March 17, 2011

Real top is coming

Up til now I have been either faking the statistics in top, or pulling statistics directly from the kernel (by reading kernel variables). Since top runs in user space, it can't really get information directly from the kernel, so it needs to get it another way. In Linux (and not in FreeBSD), top uses the /proc filesystem. Punix doesn't have so much as a filesystem working, let alone a /proc filesystem, so I followed 4.4BSD's and FreeBSD's model: use the sysctl() system call. (Technically speaking, top in Linux could use sysctl() as well, since sysctl() maps directly (?) to the /proc FS there).

The BSD sysctl() syscall has a top-level "directory" called "kern", and one of the second-level directories under that is "proc". This is used for getting process information and has several third-level directories for filtering which processes are included. In my version of top I use the "all" value for retrieving information for all processes.

Here is what "top" currently looks like (r377 in the trunk):
(sh is the top process because top runs in the same process as the shell, à la BusyBox)

As you can see, some values are -1. These are statistics that I have not gathered yet, either in the kernel or in top. I still have to add memory statistics in the kernel, for example.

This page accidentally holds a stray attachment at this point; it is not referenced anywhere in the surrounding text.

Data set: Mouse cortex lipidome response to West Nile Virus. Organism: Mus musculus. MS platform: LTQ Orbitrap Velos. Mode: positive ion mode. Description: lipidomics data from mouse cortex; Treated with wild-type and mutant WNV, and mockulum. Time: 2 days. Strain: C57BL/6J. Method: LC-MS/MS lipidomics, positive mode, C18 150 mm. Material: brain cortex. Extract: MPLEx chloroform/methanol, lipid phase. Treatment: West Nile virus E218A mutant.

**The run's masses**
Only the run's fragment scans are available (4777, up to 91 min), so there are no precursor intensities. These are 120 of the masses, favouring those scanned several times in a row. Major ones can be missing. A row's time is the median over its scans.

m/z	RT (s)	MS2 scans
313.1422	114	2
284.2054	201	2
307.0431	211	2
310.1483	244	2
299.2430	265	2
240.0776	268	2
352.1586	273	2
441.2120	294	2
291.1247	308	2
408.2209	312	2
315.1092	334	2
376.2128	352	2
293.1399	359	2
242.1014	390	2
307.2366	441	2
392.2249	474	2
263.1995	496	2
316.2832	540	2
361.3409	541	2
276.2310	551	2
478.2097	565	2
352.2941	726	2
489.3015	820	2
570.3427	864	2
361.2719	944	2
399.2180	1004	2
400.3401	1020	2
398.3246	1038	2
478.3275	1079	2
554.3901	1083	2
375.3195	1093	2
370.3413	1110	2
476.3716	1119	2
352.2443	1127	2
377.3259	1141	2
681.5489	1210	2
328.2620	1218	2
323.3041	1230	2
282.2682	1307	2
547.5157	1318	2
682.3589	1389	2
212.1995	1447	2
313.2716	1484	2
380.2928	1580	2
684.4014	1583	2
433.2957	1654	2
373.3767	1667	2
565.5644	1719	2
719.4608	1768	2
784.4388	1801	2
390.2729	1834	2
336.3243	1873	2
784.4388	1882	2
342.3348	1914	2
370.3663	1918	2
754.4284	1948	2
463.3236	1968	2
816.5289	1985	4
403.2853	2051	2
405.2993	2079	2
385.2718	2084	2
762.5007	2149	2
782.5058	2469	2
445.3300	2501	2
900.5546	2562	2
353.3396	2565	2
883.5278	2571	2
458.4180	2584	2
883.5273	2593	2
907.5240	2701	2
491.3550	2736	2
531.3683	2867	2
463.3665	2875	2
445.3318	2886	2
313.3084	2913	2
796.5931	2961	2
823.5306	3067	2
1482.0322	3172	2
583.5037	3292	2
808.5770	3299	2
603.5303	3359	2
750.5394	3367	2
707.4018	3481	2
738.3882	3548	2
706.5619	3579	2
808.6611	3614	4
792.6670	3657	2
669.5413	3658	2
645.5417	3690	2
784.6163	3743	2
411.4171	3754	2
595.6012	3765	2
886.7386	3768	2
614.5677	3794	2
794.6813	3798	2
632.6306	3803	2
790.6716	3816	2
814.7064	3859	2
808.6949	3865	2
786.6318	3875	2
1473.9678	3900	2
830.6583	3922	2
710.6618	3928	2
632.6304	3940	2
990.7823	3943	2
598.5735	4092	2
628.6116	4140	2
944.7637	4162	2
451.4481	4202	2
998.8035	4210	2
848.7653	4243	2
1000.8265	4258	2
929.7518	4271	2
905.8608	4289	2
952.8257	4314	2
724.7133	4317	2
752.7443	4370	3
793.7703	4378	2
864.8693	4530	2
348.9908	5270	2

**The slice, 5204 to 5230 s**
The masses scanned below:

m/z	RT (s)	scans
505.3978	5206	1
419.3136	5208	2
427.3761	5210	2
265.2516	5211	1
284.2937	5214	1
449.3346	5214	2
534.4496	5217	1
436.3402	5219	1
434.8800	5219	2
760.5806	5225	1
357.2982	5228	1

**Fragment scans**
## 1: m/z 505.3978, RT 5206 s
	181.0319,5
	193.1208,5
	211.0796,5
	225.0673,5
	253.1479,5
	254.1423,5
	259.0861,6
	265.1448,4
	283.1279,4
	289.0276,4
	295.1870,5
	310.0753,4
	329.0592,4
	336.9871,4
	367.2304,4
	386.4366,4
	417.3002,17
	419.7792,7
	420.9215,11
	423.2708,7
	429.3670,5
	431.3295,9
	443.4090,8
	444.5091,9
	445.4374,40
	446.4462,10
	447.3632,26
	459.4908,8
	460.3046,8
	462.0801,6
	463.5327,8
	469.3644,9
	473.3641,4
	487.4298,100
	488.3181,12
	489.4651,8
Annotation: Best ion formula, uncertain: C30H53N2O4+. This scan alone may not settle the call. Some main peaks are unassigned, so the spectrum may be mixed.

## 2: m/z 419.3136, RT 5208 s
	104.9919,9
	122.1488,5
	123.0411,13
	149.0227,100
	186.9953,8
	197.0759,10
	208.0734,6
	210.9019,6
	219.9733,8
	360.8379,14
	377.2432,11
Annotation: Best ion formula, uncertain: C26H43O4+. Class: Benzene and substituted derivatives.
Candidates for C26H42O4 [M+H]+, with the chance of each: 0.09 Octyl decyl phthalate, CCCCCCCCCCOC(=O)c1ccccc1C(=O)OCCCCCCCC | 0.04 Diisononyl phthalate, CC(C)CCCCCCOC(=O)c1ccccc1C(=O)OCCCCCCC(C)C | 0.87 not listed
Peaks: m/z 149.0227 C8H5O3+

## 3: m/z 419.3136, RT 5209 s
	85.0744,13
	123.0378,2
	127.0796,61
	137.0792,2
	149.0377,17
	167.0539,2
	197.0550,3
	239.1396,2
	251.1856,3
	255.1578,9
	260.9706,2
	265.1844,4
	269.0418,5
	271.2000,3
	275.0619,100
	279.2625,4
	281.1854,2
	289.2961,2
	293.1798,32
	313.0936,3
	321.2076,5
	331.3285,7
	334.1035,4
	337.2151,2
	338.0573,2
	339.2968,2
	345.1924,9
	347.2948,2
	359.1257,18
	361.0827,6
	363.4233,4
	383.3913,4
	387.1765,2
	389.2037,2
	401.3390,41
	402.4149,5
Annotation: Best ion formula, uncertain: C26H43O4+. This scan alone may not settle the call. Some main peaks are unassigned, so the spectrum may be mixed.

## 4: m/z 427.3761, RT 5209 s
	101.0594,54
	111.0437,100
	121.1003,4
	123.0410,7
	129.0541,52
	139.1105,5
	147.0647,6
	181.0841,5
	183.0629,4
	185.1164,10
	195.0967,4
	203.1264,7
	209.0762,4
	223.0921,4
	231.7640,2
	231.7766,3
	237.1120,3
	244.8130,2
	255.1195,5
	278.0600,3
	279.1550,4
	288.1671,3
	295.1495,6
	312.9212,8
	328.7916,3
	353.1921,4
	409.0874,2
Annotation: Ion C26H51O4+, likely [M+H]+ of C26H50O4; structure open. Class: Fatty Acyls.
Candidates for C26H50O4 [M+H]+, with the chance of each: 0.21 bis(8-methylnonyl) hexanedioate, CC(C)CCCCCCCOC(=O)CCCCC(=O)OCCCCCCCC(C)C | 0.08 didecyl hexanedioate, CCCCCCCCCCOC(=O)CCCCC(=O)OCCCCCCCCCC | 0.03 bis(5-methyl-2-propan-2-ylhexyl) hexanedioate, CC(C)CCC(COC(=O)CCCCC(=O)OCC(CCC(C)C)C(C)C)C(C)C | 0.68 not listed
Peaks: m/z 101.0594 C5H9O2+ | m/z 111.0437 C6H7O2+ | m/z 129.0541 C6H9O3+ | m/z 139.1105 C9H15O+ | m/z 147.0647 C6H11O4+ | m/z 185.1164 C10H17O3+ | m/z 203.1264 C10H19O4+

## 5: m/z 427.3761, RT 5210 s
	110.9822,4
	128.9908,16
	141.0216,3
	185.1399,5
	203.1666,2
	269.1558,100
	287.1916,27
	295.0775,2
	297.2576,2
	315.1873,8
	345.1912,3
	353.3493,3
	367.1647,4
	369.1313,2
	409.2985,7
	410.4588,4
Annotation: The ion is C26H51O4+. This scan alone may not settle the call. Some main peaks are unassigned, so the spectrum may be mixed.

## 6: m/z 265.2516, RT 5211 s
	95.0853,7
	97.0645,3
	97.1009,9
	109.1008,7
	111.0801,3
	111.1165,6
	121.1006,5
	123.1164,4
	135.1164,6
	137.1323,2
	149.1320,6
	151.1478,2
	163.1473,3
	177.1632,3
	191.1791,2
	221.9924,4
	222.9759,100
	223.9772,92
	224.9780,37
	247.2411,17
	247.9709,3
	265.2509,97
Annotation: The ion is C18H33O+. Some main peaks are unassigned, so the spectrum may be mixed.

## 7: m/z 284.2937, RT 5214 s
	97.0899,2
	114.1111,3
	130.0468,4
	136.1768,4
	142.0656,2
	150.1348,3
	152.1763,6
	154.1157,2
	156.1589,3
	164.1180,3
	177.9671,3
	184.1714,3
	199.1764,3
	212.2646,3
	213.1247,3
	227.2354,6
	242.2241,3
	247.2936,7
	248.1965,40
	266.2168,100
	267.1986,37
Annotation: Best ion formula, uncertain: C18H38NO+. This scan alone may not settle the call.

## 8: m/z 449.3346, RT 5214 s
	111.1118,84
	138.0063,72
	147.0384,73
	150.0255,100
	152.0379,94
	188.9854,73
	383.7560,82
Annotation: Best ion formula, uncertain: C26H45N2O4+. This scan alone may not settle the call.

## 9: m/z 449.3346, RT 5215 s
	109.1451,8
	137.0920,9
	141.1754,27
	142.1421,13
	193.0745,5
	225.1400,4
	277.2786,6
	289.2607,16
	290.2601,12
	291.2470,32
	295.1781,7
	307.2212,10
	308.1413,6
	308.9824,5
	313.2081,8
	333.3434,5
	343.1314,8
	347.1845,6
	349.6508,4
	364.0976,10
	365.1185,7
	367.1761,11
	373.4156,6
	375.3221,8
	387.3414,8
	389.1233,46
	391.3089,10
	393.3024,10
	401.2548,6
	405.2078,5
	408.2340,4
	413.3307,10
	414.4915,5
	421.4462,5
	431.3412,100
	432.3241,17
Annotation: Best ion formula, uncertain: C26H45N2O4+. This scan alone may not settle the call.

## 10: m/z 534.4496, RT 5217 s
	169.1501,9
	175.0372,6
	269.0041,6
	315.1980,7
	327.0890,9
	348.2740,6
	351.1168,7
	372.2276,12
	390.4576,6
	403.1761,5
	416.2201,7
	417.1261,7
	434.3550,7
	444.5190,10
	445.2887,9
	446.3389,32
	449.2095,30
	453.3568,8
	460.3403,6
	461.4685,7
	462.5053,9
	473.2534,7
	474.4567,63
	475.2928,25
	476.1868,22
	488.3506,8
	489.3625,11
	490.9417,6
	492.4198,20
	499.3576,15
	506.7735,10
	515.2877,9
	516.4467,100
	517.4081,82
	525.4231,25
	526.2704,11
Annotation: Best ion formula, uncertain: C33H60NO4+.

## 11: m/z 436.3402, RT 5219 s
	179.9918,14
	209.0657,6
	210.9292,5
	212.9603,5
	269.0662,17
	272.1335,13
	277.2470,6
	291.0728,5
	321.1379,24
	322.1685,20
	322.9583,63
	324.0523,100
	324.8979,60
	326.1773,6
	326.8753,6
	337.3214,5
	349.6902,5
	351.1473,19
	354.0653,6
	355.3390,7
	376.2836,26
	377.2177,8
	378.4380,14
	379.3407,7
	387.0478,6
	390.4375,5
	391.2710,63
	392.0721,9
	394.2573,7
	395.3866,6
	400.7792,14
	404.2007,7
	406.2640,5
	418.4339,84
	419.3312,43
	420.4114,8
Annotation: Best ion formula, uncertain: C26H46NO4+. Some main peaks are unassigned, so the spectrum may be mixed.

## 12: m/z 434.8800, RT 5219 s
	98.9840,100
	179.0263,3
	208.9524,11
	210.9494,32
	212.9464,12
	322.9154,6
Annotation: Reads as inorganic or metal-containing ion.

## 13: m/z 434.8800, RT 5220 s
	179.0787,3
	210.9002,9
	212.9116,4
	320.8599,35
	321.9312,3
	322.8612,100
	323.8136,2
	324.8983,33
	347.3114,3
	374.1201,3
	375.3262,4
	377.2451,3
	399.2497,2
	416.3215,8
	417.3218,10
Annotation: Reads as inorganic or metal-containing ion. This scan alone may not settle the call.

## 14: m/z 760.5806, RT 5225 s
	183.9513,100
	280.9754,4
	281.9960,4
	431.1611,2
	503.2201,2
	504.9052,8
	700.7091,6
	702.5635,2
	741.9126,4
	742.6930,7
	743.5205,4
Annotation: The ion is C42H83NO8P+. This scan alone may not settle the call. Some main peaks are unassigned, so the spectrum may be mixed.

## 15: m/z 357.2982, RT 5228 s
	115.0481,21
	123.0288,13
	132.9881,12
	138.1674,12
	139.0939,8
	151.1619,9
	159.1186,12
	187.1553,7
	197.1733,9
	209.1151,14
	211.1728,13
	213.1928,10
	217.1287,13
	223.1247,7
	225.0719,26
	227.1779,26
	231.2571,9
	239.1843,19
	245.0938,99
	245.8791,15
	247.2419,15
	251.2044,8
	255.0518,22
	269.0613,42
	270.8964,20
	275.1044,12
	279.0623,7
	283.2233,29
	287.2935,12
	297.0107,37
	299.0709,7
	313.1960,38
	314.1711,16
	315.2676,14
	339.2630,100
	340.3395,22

Also, the CPU usage reported for top itself is much lower than before (0.5 vs 2.5). This is because the older top code used getrusage() to calculate CPU usage (as change in CPU time divided by change in real time), while this latest version uses the kp_pcpu field in struct kinfo_proc from sysctl(). This field is maintained in the kernel as an exponential moving average of CPU usage rather than a linear moving average, so it will naturally be different from the old method.

3 comments:

D said...
This comment has been removed by the author.
dTal said...

For reference, FreeBSD also uses sysctl, not /proc. In fact /proc is completely optional on FreeBSD.

Christopher said...

Thanks for the information, dTal. I didn't look into how modern BSD systems supported process statistics. I just assumed they might also use the /proc filesystem.